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Liquid Crystal Polymer (LCP)

Liquid Crystal Polymer (LCP) - A relatively unique class of partially crystalline aromatic polyesters based on p-hydroxybenzoic acid and related monomers. Liquid crystal polymers are capable of forming regions of highly ordered structure while in the liquid phase. However, the degree of order is somewhat less than that of a regular solid crystal. Typically LCPs have outstanding mechanical properties at high temperatures, excellent chemical resistance, inherent flame retardancy and good weatherability. Liquid crystal polymers come in a variety of forms from sinterable high temperature to injection moldable compounds.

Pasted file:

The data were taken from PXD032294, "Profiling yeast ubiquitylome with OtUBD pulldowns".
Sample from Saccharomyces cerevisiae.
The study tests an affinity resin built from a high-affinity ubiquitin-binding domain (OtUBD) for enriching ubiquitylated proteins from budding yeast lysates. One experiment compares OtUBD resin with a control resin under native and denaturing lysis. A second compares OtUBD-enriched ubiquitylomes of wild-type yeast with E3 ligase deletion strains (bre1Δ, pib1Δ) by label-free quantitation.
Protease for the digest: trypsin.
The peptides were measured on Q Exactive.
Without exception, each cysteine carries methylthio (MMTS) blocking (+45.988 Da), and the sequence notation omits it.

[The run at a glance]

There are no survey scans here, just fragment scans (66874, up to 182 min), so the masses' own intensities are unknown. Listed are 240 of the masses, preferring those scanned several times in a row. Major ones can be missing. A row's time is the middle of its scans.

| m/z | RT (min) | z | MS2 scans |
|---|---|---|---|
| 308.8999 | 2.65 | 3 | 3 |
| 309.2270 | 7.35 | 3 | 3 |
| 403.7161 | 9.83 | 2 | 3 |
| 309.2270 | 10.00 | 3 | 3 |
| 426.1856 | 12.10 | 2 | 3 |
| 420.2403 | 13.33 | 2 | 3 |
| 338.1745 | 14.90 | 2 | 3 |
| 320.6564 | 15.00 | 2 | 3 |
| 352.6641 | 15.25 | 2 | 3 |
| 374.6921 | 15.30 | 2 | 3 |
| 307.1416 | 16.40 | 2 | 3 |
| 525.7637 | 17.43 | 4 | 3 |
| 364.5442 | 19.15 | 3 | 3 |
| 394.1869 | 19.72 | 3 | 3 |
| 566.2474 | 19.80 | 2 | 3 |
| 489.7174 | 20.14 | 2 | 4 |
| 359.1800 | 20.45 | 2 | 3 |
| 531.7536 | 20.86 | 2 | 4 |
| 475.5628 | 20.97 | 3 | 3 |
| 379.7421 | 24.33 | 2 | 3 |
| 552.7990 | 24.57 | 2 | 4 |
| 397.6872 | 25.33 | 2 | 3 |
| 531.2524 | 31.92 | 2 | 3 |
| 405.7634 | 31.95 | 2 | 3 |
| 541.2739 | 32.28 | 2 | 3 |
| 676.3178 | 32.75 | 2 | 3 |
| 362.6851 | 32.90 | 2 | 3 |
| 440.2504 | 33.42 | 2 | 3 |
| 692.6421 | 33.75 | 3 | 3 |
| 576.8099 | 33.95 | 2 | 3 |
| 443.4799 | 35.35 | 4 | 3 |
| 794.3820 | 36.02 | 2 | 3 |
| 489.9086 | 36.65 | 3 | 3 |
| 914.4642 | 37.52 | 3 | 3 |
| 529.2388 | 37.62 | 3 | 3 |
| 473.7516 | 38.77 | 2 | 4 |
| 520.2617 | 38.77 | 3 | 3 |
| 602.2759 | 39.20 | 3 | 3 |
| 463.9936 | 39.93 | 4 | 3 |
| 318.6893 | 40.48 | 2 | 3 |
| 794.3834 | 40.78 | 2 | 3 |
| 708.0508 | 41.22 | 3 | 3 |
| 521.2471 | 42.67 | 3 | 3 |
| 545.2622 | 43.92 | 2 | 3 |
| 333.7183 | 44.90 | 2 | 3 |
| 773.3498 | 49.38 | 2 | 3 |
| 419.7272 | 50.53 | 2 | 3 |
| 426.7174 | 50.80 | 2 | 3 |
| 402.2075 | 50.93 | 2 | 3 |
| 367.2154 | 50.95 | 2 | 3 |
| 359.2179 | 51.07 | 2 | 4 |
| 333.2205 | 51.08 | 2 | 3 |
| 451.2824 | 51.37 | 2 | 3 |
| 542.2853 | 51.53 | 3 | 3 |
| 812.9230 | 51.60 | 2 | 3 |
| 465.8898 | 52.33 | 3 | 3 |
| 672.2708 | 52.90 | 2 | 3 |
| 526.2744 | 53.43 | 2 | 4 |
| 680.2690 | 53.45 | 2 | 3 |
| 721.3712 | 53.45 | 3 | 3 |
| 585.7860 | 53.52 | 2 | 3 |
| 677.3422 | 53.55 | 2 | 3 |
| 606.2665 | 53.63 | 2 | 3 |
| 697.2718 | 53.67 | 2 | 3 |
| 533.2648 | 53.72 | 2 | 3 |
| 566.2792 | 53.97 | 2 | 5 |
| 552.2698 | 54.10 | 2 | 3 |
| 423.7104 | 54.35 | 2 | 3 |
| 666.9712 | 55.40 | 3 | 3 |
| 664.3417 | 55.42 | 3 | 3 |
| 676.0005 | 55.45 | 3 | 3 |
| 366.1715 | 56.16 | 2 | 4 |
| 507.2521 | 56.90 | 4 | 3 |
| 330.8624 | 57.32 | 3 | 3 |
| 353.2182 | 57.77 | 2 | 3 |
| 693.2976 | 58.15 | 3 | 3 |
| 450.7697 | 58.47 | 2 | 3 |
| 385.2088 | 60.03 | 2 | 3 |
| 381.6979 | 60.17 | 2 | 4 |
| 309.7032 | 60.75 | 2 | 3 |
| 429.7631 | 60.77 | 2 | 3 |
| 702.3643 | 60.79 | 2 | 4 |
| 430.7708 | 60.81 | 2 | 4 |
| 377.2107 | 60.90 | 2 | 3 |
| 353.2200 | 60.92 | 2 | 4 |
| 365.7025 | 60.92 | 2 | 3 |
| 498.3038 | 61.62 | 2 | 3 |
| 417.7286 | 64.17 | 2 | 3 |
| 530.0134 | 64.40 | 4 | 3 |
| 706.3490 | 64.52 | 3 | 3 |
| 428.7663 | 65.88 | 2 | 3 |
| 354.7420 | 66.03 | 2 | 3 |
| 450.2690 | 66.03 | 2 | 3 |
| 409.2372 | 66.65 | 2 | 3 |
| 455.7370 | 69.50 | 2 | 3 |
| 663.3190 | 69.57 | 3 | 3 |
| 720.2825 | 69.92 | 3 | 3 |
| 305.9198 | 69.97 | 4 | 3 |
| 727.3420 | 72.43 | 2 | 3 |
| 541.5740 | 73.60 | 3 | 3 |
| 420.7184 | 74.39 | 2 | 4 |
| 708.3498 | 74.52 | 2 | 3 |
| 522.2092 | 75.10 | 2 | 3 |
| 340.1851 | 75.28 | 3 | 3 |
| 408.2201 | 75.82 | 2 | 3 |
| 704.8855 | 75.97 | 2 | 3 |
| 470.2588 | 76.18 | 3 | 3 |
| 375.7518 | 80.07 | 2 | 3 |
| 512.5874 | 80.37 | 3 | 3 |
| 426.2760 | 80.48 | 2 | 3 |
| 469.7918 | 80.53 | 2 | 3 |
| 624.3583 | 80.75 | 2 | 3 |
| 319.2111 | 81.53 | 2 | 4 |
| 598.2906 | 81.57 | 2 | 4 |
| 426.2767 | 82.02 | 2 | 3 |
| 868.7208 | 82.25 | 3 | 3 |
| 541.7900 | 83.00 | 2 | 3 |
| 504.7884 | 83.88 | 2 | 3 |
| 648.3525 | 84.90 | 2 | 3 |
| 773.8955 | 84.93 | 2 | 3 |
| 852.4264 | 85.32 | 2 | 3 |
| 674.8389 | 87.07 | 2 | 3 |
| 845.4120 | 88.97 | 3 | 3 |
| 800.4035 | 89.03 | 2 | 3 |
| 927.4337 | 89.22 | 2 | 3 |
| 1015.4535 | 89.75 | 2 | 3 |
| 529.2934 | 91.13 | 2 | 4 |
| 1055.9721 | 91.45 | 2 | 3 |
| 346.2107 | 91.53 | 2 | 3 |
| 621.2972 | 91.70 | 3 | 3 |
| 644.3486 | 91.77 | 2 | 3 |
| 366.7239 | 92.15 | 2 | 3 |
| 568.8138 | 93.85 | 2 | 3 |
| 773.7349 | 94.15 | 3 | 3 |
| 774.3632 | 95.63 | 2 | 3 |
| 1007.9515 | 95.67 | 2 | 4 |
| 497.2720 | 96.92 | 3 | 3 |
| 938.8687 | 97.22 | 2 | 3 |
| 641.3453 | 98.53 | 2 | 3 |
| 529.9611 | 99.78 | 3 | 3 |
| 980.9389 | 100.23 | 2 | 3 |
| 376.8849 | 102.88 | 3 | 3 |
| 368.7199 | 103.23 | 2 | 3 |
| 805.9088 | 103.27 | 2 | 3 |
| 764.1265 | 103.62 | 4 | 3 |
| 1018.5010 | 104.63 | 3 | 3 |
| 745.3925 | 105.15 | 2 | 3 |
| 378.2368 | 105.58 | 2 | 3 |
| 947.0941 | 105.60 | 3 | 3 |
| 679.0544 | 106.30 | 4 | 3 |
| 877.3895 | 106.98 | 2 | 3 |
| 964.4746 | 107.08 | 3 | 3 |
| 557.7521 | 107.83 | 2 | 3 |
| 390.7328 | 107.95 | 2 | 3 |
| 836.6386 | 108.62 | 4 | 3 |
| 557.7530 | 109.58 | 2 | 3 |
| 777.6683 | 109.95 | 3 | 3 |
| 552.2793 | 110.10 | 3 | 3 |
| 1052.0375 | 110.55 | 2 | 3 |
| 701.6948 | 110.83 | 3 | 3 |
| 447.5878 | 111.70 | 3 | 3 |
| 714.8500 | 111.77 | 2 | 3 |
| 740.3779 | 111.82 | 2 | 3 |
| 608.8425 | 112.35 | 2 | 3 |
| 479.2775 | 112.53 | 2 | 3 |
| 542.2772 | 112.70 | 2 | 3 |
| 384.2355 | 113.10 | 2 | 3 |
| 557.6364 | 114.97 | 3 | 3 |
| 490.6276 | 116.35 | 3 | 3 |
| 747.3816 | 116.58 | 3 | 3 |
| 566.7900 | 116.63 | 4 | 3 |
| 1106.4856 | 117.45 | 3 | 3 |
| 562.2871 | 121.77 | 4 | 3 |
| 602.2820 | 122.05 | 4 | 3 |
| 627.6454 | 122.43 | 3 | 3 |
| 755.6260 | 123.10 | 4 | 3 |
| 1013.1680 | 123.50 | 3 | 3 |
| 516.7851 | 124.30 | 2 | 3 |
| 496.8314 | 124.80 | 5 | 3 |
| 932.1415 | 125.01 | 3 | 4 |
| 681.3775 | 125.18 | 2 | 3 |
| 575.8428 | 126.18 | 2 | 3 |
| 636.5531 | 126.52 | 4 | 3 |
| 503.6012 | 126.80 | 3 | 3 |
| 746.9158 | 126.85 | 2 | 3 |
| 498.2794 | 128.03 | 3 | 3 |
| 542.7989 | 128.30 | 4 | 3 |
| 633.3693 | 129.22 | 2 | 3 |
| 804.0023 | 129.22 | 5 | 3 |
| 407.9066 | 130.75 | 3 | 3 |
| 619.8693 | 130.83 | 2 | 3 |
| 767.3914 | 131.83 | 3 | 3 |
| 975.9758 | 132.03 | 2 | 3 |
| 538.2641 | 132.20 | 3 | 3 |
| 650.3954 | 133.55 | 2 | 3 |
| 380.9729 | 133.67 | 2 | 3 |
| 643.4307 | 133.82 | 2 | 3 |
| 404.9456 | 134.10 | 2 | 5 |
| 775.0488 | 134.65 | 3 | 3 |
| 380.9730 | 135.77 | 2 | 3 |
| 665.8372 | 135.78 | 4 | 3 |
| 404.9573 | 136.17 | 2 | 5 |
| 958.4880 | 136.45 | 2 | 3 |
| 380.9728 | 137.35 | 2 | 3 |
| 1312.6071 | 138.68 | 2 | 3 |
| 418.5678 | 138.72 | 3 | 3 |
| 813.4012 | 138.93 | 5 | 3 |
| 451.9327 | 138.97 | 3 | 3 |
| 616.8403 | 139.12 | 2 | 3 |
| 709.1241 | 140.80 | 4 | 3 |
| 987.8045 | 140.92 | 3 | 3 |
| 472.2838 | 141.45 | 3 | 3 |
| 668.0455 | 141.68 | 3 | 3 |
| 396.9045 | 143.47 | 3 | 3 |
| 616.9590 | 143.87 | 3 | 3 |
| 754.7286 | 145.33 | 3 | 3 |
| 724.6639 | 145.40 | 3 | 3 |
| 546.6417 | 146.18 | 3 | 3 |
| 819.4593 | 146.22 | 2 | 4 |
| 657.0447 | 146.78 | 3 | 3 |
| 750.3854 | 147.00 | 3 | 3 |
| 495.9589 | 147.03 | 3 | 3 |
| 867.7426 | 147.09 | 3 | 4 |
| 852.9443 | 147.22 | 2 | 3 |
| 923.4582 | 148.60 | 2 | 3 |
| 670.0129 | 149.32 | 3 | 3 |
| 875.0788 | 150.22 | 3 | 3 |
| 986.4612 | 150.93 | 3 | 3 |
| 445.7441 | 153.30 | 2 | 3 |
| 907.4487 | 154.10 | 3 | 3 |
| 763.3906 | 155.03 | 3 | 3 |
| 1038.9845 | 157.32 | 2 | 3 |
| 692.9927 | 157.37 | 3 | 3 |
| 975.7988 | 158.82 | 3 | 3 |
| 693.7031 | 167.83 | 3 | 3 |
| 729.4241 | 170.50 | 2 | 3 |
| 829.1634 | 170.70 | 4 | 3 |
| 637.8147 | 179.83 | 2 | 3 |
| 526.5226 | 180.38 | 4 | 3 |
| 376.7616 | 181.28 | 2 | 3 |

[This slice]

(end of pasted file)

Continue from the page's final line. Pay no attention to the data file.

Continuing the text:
A number of liquid crystal polymers (LCPs) were produced in the 1970s which displayed order in the melt (liquid) phase analogous to that exhibited by non-polymeric liquid crystals. However, the commercial introduction of liquid crystal polymer resins did not occur until 1984, at that time liquid crystal polymers could not be injection molded. Today, liquid crystal polymers can be melt processed on conventional equipment at fast speeds with excellent replication of mold details and efficient use of regrind.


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  • Form weak weld lines
  • Highly anisotropic properties
  • Drying required before processing
  • High cost